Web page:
parliament never will forgive them. The army must, without doubt, take,
in their own minds at last, different parts in all these disputes, which
upon occasion would break out. Armies, though always the supporters and
tools of absolute power for the time being, are always the destroyers of
it, too, by frequently changing the hands in which they think proper to
lodge it. This was the case of the Praetorian bands, who deposed and
murdered the monsters they had raised to oppress mankind. The
Janissaries in turkey, and the regiments of guards in Russia, do the same
now. The French nation reasons freely, which they never did before, upon
matters of religion and government, and begin to be 'sprejiudicati'; the
officers do so too; in short, all the symptoms, which I have ever met
with in history previous to great changes and revolutions in government,
now exist, and daily increase, in France. I am glad of it; the rest of
Europe will be the quieter, and have time to recover. England, I am
sure, wants rest, for it wants men and money; the Republic of the United
Provinces wants both still more; the other Powers cannot well dance, when
neither France, nor the maritime powers, can, as they used to do, pay the
piper. The first squabble in Europe, that I foresee, will be about the
Crown of Poland, should the present King die: and therefore I wish his
Majesty a long life and a merry Christmas. So much for foreign politics;
but 'a propos' of them, pray take care, while you are in those parts of
Germany, to inform yourself correctly of all the details, discussions,
and agreements, which the several wars, confiscations, bans, and
treaties, occasioned between the Bavarian and Palatine Electorates; they
are interesting and curious.

I shall not, upon the occasion of the approaching new year, repeat to you
the wishes which I continue to form for you; you know them all already,
and you know that it is absolutely in your power to satisfy most of them.
Among many other wishes, this is my most earnest one: That you would
open the new year with a most solemn and devout sacrifice to the Graces;
who never reject those that supplicate them with fervor; without them,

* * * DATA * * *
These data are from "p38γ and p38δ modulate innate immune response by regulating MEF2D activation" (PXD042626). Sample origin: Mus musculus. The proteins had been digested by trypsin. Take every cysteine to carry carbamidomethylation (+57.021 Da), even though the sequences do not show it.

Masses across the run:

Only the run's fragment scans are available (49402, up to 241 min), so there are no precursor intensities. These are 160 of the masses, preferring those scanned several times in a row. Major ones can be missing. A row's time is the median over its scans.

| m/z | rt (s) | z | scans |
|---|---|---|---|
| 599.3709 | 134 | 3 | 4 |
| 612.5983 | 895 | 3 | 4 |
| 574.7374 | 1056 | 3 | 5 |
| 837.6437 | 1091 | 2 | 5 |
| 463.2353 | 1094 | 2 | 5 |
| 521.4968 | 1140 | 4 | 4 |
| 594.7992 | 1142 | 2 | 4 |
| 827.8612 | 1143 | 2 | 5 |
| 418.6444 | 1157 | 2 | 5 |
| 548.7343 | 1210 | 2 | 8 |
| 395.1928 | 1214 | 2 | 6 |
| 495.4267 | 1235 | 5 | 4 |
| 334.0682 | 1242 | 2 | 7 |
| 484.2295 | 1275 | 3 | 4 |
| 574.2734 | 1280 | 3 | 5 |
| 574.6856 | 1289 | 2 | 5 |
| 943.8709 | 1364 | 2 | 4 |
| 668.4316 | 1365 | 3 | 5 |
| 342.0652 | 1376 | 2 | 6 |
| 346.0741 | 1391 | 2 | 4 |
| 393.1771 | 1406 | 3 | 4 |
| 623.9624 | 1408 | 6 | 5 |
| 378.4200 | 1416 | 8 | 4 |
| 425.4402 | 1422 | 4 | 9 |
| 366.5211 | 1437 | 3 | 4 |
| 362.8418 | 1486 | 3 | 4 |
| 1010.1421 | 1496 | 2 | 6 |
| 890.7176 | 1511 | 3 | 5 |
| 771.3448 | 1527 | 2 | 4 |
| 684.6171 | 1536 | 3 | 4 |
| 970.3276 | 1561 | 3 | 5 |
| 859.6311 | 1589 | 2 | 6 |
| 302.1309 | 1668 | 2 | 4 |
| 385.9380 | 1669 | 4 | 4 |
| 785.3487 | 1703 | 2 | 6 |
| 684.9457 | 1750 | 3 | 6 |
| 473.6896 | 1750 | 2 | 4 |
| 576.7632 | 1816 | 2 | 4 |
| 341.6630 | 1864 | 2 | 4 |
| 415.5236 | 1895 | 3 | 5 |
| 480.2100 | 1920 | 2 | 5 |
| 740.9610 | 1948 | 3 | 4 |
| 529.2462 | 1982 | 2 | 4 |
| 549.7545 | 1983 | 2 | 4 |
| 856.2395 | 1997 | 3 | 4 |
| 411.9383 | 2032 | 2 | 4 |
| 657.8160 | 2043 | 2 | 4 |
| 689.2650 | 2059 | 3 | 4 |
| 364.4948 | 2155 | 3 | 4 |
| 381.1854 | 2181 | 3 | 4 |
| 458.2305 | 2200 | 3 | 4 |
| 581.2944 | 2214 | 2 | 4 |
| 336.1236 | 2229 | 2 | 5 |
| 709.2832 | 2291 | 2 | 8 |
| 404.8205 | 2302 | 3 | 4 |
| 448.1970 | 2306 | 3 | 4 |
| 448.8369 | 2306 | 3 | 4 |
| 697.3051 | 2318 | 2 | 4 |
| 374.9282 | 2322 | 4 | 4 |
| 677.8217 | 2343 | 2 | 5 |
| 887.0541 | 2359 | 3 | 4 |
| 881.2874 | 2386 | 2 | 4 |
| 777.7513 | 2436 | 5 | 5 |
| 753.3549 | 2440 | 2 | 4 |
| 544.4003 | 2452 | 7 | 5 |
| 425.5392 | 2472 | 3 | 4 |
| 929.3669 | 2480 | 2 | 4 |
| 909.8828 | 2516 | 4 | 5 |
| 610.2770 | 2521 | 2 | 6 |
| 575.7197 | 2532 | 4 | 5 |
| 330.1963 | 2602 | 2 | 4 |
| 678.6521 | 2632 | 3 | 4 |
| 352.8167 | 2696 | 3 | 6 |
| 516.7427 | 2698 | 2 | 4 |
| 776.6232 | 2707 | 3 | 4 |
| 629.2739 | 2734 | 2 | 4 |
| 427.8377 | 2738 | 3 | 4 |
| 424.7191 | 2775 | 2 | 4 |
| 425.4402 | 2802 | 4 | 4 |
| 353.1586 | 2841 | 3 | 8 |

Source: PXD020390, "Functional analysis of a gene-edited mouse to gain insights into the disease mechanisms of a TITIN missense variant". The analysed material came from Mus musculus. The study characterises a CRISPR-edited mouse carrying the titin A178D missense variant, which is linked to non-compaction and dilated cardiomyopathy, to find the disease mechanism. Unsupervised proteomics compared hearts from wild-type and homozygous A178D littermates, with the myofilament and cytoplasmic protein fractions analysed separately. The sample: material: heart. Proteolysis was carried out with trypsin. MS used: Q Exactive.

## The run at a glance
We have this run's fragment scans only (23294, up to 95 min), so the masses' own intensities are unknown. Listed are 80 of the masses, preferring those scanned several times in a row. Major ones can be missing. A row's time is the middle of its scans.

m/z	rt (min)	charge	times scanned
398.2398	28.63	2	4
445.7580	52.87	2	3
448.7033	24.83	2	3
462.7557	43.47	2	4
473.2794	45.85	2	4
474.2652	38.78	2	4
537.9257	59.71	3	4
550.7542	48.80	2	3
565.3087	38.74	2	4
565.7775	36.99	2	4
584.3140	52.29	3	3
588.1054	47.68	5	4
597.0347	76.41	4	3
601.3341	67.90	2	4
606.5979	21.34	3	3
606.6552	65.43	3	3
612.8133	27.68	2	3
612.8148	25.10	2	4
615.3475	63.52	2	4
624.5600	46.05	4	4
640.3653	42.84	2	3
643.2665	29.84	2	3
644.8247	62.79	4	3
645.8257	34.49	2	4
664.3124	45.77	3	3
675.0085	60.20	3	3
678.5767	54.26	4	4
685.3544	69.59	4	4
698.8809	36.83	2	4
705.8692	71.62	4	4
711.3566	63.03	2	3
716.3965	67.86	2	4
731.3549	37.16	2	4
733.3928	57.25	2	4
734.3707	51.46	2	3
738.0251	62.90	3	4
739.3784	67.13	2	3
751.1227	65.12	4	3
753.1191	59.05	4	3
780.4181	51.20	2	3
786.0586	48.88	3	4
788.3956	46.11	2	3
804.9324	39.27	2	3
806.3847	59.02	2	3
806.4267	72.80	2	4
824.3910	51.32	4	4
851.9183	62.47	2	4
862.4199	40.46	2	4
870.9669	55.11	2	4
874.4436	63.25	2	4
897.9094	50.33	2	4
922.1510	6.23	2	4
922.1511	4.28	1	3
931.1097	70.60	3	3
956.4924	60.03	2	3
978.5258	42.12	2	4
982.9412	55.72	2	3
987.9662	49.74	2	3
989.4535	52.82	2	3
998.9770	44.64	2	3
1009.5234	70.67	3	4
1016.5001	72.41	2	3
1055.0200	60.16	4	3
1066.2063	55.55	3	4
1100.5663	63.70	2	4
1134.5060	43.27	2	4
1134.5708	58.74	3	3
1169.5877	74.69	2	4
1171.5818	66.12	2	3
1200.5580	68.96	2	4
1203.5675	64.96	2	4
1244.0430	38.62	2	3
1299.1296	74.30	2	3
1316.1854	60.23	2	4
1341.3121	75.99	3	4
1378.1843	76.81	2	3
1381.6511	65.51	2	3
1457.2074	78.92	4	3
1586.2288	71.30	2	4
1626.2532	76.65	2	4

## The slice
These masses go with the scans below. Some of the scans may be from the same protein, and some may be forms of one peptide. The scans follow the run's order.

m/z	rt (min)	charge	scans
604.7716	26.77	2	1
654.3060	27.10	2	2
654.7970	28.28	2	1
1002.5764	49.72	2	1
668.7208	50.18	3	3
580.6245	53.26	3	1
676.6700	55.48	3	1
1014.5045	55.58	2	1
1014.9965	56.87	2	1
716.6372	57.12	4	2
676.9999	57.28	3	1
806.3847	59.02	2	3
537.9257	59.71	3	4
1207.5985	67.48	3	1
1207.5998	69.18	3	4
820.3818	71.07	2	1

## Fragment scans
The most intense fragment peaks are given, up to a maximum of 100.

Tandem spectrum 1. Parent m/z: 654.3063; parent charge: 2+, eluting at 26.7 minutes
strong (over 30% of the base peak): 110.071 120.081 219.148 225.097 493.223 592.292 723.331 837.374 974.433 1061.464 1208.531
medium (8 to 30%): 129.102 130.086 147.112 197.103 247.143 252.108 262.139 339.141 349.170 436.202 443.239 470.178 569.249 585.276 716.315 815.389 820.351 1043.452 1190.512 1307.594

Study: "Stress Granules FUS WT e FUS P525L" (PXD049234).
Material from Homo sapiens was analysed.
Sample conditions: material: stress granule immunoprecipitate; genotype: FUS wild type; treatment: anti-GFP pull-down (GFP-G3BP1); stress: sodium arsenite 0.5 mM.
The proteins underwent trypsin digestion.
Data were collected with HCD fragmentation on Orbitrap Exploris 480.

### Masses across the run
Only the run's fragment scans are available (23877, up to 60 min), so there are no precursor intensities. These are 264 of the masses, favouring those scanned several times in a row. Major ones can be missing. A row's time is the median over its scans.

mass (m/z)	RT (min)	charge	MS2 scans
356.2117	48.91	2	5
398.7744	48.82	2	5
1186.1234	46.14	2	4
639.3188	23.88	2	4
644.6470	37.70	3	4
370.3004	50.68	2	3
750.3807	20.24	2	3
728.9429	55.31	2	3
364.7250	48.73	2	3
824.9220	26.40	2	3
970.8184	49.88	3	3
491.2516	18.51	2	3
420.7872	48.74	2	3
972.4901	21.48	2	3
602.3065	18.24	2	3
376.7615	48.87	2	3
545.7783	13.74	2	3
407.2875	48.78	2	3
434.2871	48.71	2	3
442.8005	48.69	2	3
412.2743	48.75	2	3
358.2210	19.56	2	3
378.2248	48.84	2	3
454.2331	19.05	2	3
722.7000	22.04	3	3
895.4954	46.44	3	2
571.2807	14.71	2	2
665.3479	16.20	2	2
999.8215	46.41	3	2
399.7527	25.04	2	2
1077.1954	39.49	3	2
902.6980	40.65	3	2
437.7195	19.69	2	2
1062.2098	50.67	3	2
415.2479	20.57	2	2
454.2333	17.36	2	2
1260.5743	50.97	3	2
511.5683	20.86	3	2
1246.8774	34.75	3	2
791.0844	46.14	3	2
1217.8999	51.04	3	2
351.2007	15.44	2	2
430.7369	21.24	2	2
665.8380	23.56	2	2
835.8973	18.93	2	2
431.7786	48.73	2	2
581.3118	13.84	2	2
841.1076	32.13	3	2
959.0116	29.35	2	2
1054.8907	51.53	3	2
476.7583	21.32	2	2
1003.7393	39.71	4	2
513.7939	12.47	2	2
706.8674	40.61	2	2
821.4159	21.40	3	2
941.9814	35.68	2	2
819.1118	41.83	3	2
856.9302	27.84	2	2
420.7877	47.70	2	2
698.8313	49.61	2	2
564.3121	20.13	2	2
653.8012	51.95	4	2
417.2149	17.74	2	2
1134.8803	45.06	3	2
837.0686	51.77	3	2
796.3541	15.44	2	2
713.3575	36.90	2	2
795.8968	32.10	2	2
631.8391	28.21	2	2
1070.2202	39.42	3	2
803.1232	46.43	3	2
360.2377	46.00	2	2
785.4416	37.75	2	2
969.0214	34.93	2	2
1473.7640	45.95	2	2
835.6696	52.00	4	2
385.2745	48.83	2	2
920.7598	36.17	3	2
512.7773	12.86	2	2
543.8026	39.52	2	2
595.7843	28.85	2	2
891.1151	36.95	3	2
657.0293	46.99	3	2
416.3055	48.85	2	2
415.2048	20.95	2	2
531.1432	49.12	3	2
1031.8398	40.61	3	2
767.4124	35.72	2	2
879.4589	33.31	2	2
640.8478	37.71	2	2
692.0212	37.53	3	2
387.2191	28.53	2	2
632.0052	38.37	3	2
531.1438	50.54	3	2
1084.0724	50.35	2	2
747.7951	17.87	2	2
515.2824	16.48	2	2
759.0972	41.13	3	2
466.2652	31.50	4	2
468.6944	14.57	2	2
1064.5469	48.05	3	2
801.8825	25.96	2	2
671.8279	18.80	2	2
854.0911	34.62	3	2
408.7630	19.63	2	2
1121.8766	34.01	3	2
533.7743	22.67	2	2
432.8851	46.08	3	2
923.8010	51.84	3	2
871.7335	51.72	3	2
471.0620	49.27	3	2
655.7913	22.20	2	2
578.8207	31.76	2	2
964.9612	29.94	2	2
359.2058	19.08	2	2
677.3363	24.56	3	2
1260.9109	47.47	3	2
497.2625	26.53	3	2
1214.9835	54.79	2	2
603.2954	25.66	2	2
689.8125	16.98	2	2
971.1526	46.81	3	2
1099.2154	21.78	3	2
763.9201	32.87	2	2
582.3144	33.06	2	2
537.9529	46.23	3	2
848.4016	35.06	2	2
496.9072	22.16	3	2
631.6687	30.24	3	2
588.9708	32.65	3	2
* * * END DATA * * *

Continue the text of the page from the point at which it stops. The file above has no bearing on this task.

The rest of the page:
let me tell you, that your friend Dame Fortune will stand you in little
stead; may they all be your friends! Adieu.


LONDON, January 15, 1754

MY DEAR FRIEND: I have this moment received your letter of the 26th past
from Munich. Since you are got so well out of the distress and dangers
of your journey from Manheim, I am glad that you were in them:

"Condisce i diletti
Memorie di pene,
Ne sa che sia bene
Chi mal non soffri."

They were but little samples of the much greater distress and dangers
which you must expect to meet within your great, and I hope, long journey
through life. In some parts of it, flowers are scattered, with
profusion, the road is smooth, and the prospect pleasant: but in others
(and I fear the greater number) the road is rugged, beset with thorns and
briars, and cut by torrents. Gather the flowers in your way; but, at the
same time, guard against the briars that are either mixed with them, or
that most certainly succeed them.

I thank you for your wild boar; who, now he is dead, I assure him, 'se
laissera bien manger malgre qu'il en ait'; though I am not so sure that I
should have had that personal valor which so successfully distinguished
you in single combat with him, which made him bite the dust like Homer's
heroes, and, to conclude my period sublimely, put him into that PICKLE,
from which I propose eating him. At the same time that I applaud your
valor, I must do justice to your modesty; which candidly admits that you
were not overmatched, and that your adversary was about your own age and
size. A Maracassin, being under a year old, would have been below your
indignation. 'Bete de compagne', being under two years old, was still,
in my opinion, below your glory; but I guess that your enemy was 'un
Ragot', that is, from two to three years old; an age and size which,
between man and boar, answer pretty well to yours.

If accidents of bad roads or waters do not detain you at Munich, I do not
fancy that pleasures will: and I rather believe you will seek for, and
find them, at the Carnival at Berlin; in which supposition, I eventually
direct this letter to your banker there. While you are at Berlin (I
earnestly recommend it to you again and again) pray CARE to see, hear,
know, and mind, everything there. THE ABLEST PRINCE IN EUROPE is surely
an object that deserves attention; and the least thing that he does, like
the smallest sketches of the greatest painters, has its value, and a
considerable one too.

Read with care the Code Frederick, and inform yourself of the good
effects of it in those parts of, his dominions where it has taken place,
and where it has banished the former chicanes, quirks, and quibbles of
the old law. Do not think any detail too minute or trifling for your